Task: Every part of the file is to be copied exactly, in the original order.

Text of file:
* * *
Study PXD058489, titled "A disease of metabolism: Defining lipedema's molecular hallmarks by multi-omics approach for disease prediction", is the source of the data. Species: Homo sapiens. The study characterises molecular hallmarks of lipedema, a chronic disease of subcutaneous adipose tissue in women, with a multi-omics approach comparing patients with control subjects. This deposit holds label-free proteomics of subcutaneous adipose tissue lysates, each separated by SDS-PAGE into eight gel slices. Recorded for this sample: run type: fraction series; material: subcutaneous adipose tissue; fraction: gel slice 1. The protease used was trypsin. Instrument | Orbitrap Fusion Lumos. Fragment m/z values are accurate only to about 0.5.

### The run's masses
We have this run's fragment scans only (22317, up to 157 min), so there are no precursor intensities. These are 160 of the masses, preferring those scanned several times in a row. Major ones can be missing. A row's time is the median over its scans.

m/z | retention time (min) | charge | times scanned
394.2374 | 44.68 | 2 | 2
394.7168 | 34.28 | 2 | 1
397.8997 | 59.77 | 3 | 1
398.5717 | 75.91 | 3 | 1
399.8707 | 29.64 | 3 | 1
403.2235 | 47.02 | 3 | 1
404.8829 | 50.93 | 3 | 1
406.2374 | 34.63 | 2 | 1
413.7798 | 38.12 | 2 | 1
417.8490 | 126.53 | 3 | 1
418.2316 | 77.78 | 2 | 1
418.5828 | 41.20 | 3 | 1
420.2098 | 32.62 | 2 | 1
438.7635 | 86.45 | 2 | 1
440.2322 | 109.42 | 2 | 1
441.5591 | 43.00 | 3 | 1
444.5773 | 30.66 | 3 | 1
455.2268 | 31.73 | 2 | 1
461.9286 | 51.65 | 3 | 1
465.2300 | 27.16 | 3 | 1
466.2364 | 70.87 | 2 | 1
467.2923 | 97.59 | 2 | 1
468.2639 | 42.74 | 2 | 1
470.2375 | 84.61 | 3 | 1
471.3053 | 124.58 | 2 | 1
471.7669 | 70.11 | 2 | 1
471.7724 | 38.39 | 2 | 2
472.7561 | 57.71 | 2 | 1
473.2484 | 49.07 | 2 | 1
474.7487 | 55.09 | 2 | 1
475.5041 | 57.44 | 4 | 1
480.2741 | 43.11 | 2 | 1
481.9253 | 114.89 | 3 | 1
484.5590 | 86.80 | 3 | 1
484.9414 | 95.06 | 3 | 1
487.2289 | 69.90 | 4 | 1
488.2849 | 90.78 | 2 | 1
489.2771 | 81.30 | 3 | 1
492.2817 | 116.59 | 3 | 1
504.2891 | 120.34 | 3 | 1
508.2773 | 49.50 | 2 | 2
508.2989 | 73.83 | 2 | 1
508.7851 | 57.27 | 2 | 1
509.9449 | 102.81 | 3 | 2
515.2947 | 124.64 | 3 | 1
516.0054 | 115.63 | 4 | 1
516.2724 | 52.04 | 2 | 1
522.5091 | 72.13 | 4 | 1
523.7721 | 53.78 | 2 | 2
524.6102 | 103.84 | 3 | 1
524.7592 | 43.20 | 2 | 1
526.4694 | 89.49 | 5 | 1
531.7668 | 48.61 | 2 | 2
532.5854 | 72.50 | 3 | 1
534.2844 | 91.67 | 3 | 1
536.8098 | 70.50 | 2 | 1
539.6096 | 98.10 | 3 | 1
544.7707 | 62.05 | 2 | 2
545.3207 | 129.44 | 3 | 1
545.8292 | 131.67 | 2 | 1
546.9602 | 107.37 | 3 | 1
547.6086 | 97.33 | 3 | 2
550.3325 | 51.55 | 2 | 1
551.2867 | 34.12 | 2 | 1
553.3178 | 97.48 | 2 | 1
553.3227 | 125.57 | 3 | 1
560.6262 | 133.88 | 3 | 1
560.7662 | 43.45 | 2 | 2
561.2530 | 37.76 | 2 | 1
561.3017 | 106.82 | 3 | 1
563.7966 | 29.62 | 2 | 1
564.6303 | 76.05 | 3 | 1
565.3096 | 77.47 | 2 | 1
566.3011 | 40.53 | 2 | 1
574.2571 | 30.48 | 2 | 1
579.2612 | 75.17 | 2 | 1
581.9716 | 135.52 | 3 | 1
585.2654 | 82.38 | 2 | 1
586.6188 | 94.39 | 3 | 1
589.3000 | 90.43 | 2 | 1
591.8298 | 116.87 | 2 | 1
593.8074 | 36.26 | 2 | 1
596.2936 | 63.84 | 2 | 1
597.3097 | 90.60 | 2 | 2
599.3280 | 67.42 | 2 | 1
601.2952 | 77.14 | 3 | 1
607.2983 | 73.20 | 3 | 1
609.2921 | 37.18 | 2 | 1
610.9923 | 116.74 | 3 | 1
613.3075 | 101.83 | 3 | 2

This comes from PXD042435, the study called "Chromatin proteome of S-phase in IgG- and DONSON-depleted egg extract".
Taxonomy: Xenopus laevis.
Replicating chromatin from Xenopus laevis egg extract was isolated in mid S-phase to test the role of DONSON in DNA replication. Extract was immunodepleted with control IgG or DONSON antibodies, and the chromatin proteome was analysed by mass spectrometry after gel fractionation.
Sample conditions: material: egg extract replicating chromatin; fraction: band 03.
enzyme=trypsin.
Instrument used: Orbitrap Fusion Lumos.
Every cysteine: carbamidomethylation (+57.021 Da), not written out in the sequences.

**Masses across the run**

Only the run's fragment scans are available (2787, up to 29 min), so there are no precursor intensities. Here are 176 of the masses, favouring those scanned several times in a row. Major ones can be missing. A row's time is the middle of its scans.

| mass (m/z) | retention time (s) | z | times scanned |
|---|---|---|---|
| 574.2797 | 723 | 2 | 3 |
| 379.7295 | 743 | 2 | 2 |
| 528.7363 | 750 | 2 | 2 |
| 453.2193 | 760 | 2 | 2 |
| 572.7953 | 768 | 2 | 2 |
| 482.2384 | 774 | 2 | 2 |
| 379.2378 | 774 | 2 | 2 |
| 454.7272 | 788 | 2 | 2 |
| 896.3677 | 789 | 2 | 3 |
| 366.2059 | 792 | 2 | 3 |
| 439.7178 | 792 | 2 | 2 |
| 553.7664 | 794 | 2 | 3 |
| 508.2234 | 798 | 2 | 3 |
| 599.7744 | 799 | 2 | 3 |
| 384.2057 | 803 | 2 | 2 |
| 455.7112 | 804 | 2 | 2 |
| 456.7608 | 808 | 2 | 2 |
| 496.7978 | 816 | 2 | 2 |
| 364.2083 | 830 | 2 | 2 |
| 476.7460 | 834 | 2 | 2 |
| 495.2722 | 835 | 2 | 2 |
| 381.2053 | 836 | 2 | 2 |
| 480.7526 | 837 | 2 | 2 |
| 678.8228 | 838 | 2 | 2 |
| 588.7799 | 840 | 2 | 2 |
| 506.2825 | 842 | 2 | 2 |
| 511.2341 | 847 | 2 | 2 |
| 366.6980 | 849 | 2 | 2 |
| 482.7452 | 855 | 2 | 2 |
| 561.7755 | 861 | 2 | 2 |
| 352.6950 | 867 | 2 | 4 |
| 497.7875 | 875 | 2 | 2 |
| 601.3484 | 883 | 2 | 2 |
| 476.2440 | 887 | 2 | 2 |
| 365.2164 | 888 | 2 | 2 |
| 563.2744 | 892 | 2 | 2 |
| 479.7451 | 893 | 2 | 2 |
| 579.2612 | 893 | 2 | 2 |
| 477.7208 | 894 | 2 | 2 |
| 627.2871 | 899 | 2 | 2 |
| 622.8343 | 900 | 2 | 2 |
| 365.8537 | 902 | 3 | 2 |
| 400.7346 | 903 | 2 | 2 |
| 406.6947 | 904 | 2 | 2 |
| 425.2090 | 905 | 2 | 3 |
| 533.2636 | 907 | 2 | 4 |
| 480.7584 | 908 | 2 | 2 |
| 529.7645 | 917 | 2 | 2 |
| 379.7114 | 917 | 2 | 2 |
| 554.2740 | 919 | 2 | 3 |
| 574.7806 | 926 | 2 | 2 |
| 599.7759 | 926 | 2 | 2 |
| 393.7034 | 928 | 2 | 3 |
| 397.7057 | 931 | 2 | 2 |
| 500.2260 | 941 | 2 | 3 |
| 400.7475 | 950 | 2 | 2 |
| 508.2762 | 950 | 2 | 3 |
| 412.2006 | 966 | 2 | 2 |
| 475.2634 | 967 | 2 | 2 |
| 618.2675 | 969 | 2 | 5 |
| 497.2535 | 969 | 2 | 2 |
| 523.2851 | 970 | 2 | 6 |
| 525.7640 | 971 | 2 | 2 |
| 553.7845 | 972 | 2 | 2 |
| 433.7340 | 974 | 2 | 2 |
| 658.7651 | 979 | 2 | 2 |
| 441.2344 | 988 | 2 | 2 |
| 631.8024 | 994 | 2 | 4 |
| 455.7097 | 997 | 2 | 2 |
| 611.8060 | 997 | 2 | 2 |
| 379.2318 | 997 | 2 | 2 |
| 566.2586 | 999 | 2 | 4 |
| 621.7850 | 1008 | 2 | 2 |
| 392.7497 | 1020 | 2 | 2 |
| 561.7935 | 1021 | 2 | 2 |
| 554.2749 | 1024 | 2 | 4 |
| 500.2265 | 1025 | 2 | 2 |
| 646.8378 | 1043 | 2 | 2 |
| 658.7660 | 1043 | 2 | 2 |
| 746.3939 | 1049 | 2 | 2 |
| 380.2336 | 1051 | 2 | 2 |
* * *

Study PXD058489, titled "A disease of metabolism: Defining lipedema's molecular hallmarks by multi-omics approach for disease prediction", is the source of the data. Species: Homo sapiens. The study characterises molecular hallmarks of lipedema, a chronic disease of subcutaneous adipose tissue in women, with a multi-omics approach comparing patients with control subjects. This deposit holds label-free proteomics of subcutaneous adipose tissue lysates, each separated by SDS-PAGE into eight gel slices. Recorded for this sample: run type: fraction series; material: subcutaneous adipose tissue; fraction: gel slice 1. The protease used was trypsin. Instrument | Orbitrap Fusion Lumos. Fragment m/z values are accurate only to about 0.5.

### The run's masses
We have this run's fragment scans only (22317, up to 157 min), so there are no precursor intensities. These are 160 of the masses, preferring those scanned several times in a row. Major ones can be missing. A row's time is the median over its scans.

m/z | retention time (min) | charge | times scanned
394.2374 | 44.68 | 2 | 2
394.7168 | 34.28 | 2 | 1
397.8997 | 59.77 | 3 | 1
398.5717 | 75.91 | 3 | 1
399.8707 | 29.64 | 3 | 1
403.2235 | 47.02 | 3 | 1
404.8829 | 50.93 | 3 | 1
406.2374 | 34.63 | 2 | 1
413.7798 | 38.12 | 2 | 1
417.8490 | 126.53 | 3 | 1
418.2316 | 77.78 | 2 | 1
418.5828 | 41.20 | 3 | 1
420.2098 | 32.62 | 2 | 1
438.7635 | 86.45 | 2 | 1
440.2322 | 109.42 | 2 | 1
441.5591 | 43.00 | 3 | 1
444.5773 | 30.66 | 3 | 1
455.2268 | 31.73 | 2 | 1
461.9286 | 51.65 | 3 | 1
465.2300 | 27.16 | 3 | 1
466.2364 | 70.87 | 2 | 1
467.2923 | 97.59 | 2 | 1
468.2639 | 42.74 | 2 | 1
470.2375 | 84.61 | 3 | 1
471.3053 | 124.58 | 2 | 1
471.7669 | 70.11 | 2 | 1
471.7724 | 38.39 | 2 | 2
472.7561 | 57.71 | 2 | 1
473.2484 | 49.07 | 2 | 1
474.7487 | 55.09 | 2 | 1
475.5041 | 57.44 | 4 | 1
480.2741 | 43.11 | 2 | 1
481.9253 | 114.89 | 3 | 1
484.5590 | 86.80 | 3 | 1
484.9414 | 95.06 | 3 | 1
487.2289 | 69.90 | 4 | 1
488.2849 | 90.78 | 2 | 1
489.2771 | 81.30 | 3 | 1
492.2817 | 116.59 | 3 | 1
504.2891 | 120.34 | 3 | 1
508.2773 | 49.50 | 2 | 2
508.2989 | 73.83 | 2 | 1
508.7851 | 57.27 | 2 | 1
509.9449 | 102.81 | 3 | 2
515.2947 | 124.64 | 3 | 1
516.0054 | 115.63 | 4 | 1
516.2724 | 52.04 | 2 | 1
522.5091 | 72.13 | 4 | 1
523.7721 | 53.78 | 2 | 2
524.6102 | 103.84 | 3 | 1
524.7592 | 43.20 | 2 | 1
526.4694 | 89.49 | 5 | 1
531.7668 | 48.61 | 2 | 2
532.5854 | 72.50 | 3 | 1
534.2844 | 91.67 | 3 | 1
536.8098 | 70.50 | 2 | 1
539.6096 | 98.10 | 3 | 1
544.7707 | 62.05 | 2 | 2
545.3207 | 129.44 | 3 | 1
545.8292 | 131.67 | 2 | 1
546.9602 | 107.37 | 3 | 1
547.6086 | 97.33 | 3 | 2
550.3325 | 51.55 | 2 | 1
551.2867 | 34.12 | 2 | 1
553.3178 | 97.48 | 2 | 1
553.3227 | 125.57 | 3 | 1
560.6262 | 133.88 | 3 | 1
560.7662 | 43.45 | 2 | 2
561.2530 | 37.76 | 2 | 1
561.3017 | 106.82 | 3 | 1
563.7966 | 29.62 | 2 | 1
564.6303 | 76.05 | 3 | 1
565.3096 | 77.47 | 2 | 1
566.3011 | 40.53 | 2 | 1
574.2571 | 30.48 | 2 | 1
579.2612 | 75.17 | 2 | 1
581.9716 | 135.52 | 3 | 1
585.2654 | 82.38 | 2 | 1
586.6188 | 94.39 | 3 | 1
589.3000 | 90.43 | 2 | 1
591.8298 | 116.87 | 2 | 1
593.8074 | 36.26 | 2 | 1
596.2936 | 63.84 | 2 | 1
597.3097 | 90.60 | 2 | 2
599.3280 | 67.42 | 2 | 1
601.2952 | 77.14 | 3 | 1
607.2983 | 73.20 | 3 | 1
609.2921 | 37.18 | 2 | 1
610.9923 | 116.74 | 3 | 1
613.3075 | 101.83 | 3 | 2

This comes from PXD042435, the study called "Chromatin proteome of S-phase in IgG- and DONSON-depleted egg extract".
Taxonomy: Xenopus laevis.
Replicating chromatin from Xenopus laevis egg extract was isolated in mid S-phase to test the role of DONSON in DNA replication. Extract was immunodepleted with control IgG or DONSON antibodies, and the chromatin proteome was analysed by mass spectrometry after gel fractionation.
Sample conditions: material: egg extract replicating chromatin; fraction: band 03.
enzyme=trypsin.
Instrument used: Orbitrap Fusion Lumos.
Every cysteine: carbamidomethylation (+57.021 Da), not written out in the sequences.

**Masses across the run**

Only the run's fragment scans are available (2787, up to 29 min), so there are no precursor intensities. Here are 176 of the masses, favouring those scanned several times in a row. Major ones can be missing. A row's time is the middle of its scans.

| mass (m/z) | retention time (s) | z | times scanned |
|---|---|---|---|
| 574.2797 | 723 | 2 | 3 |
| 379.7295 | 743 | 2 | 2 |
| 528.7363 | 750 | 2 | 2 |
| 453.2193 | 760 | 2 | 2 |
| 572.7953 | 768 | 2 | 2 |
| 482.2384 | 774 | 2 | 2 |
| 379.2378 | 774 | 2 | 2 |
| 454.7272 | 788 | 2 | 2 |
| 896.3677 | 789 | 2 | 3 |
| 366.2059 | 792 | 2 | 3 |
| 439.7178 | 792 | 2 | 2 |
| 553.7664 | 794 | 2 | 3 |
| 508.2234 | 798 | 2 | 3 |
| 599.7744 | 799 | 2 | 3 |
| 384.2057 | 803 | 2 | 2 |
| 455.7112 | 804 | 2 | 2 |
| 456.7608 | 808 | 2 | 2 |
| 496.7978 | 816 | 2 | 2 |
| 364.2083 | 830 | 2 | 2 |
| 476.7460 | 834 | 2 | 2 |
| 495.2722 | 835 | 2 | 2 |
| 381.2053 | 836 | 2 | 2 |
| 480.7526 | 837 | 2 | 2 |
| 678.8228 | 838 | 2 | 2 |
| 588.7799 | 840 | 2 | 2 |
| 506.2825 | 842 | 2 | 2 |
| 511.2341 | 847 | 2 | 2 |
| 366.6980 | 849 | 2 | 2 |
| 482.7452 | 855 | 2 | 2 |
| 561.7755 | 861 | 2 | 2 |
| 352.6950 | 867 | 2 | 4 |
| 497.7875 | 875 | 2 | 2 |
| 601.3484 | 883 | 2 | 2 |
| 476.2440 | 887 | 2 | 2 |
| 365.2164 | 888 | 2 | 2 |
| 563.2744 | 892 | 2 | 2 |
| 479.7451 | 893 | 2 | 2 |
| 579.2612 | 893 | 2 | 2 |
| 477.7208 | 894 | 2 | 2 |
| 627.2871 | 899 | 2 | 2 |
| 622.8343 | 900 | 2 | 2 |
| 365.8537 | 902 | 3 | 2 |
| 400.7346 | 903 | 2 | 2 |
| 406.6947 | 904 | 2 | 2 |
| 425.2090 | 905 | 2 | 3 |
| 533.2636 | 907 | 2 | 4 |
| 480.7584 | 908 | 2 | 2 |
| 529.7645 | 917 | 2 | 2 |
| 379.7114 | 917 | 2 | 2 |
| 554.2740 | 919 | 2 | 3 |
| 574.7806 | 926 | 2 | 2 |
| 599.7759 | 926 | 2 | 2 |
| 393.7034 | 928 | 2 | 3 |
| 397.7057 | 931 | 2 | 2 |
| 500.2260 | 941 | 2 | 3 |
| 400.7475 | 950 | 2 | 2 |
| 508.2762 | 950 | 2 | 3 |
| 412.2006 | 966 | 2 | 2 |
| 475.2634 | 967 | 2 | 2 |
| 618.2675 | 969 | 2 | 5 |
| 497.2535 | 969 | 2 | 2 |
| 523.2851 | 970 | 2 | 6 |
| 525.7640 | 971 | 2 | 2 |
| 553.7845 | 972 | 2 | 2 |
| 433.7340 | 974 | 2 | 2 |
| 658.7651 | 979 | 2 | 2 |
| 441.2344 | 988 | 2 | 2 |
| 631.8024 | 994 | 2 | 4 |
| 455.7097 | 997 | 2 | 2 |
| 611.8060 | 997 | 2 | 2 |
| 379.2318 | 997 | 2 | 2 |
| 566.2586 | 999 | 2 | 4 |
| 621.7850 | 1008 | 2 | 2 |
| 392.7497 | 1020 | 2 | 2 |
| 561.7935 | 1021 | 2 | 2 |
| 554.2749 | 1024 | 2 | 4 |
| 500.2265 | 1025 | 2 | 2 |
| 646.8378 | 1043 | 2 | 2 |
| 658.7660 | 1043 | 2 | 2 |
| 746.3939 | 1049 | 2 | 2 |
| 380.2336 | 1051 | 2 | 2 |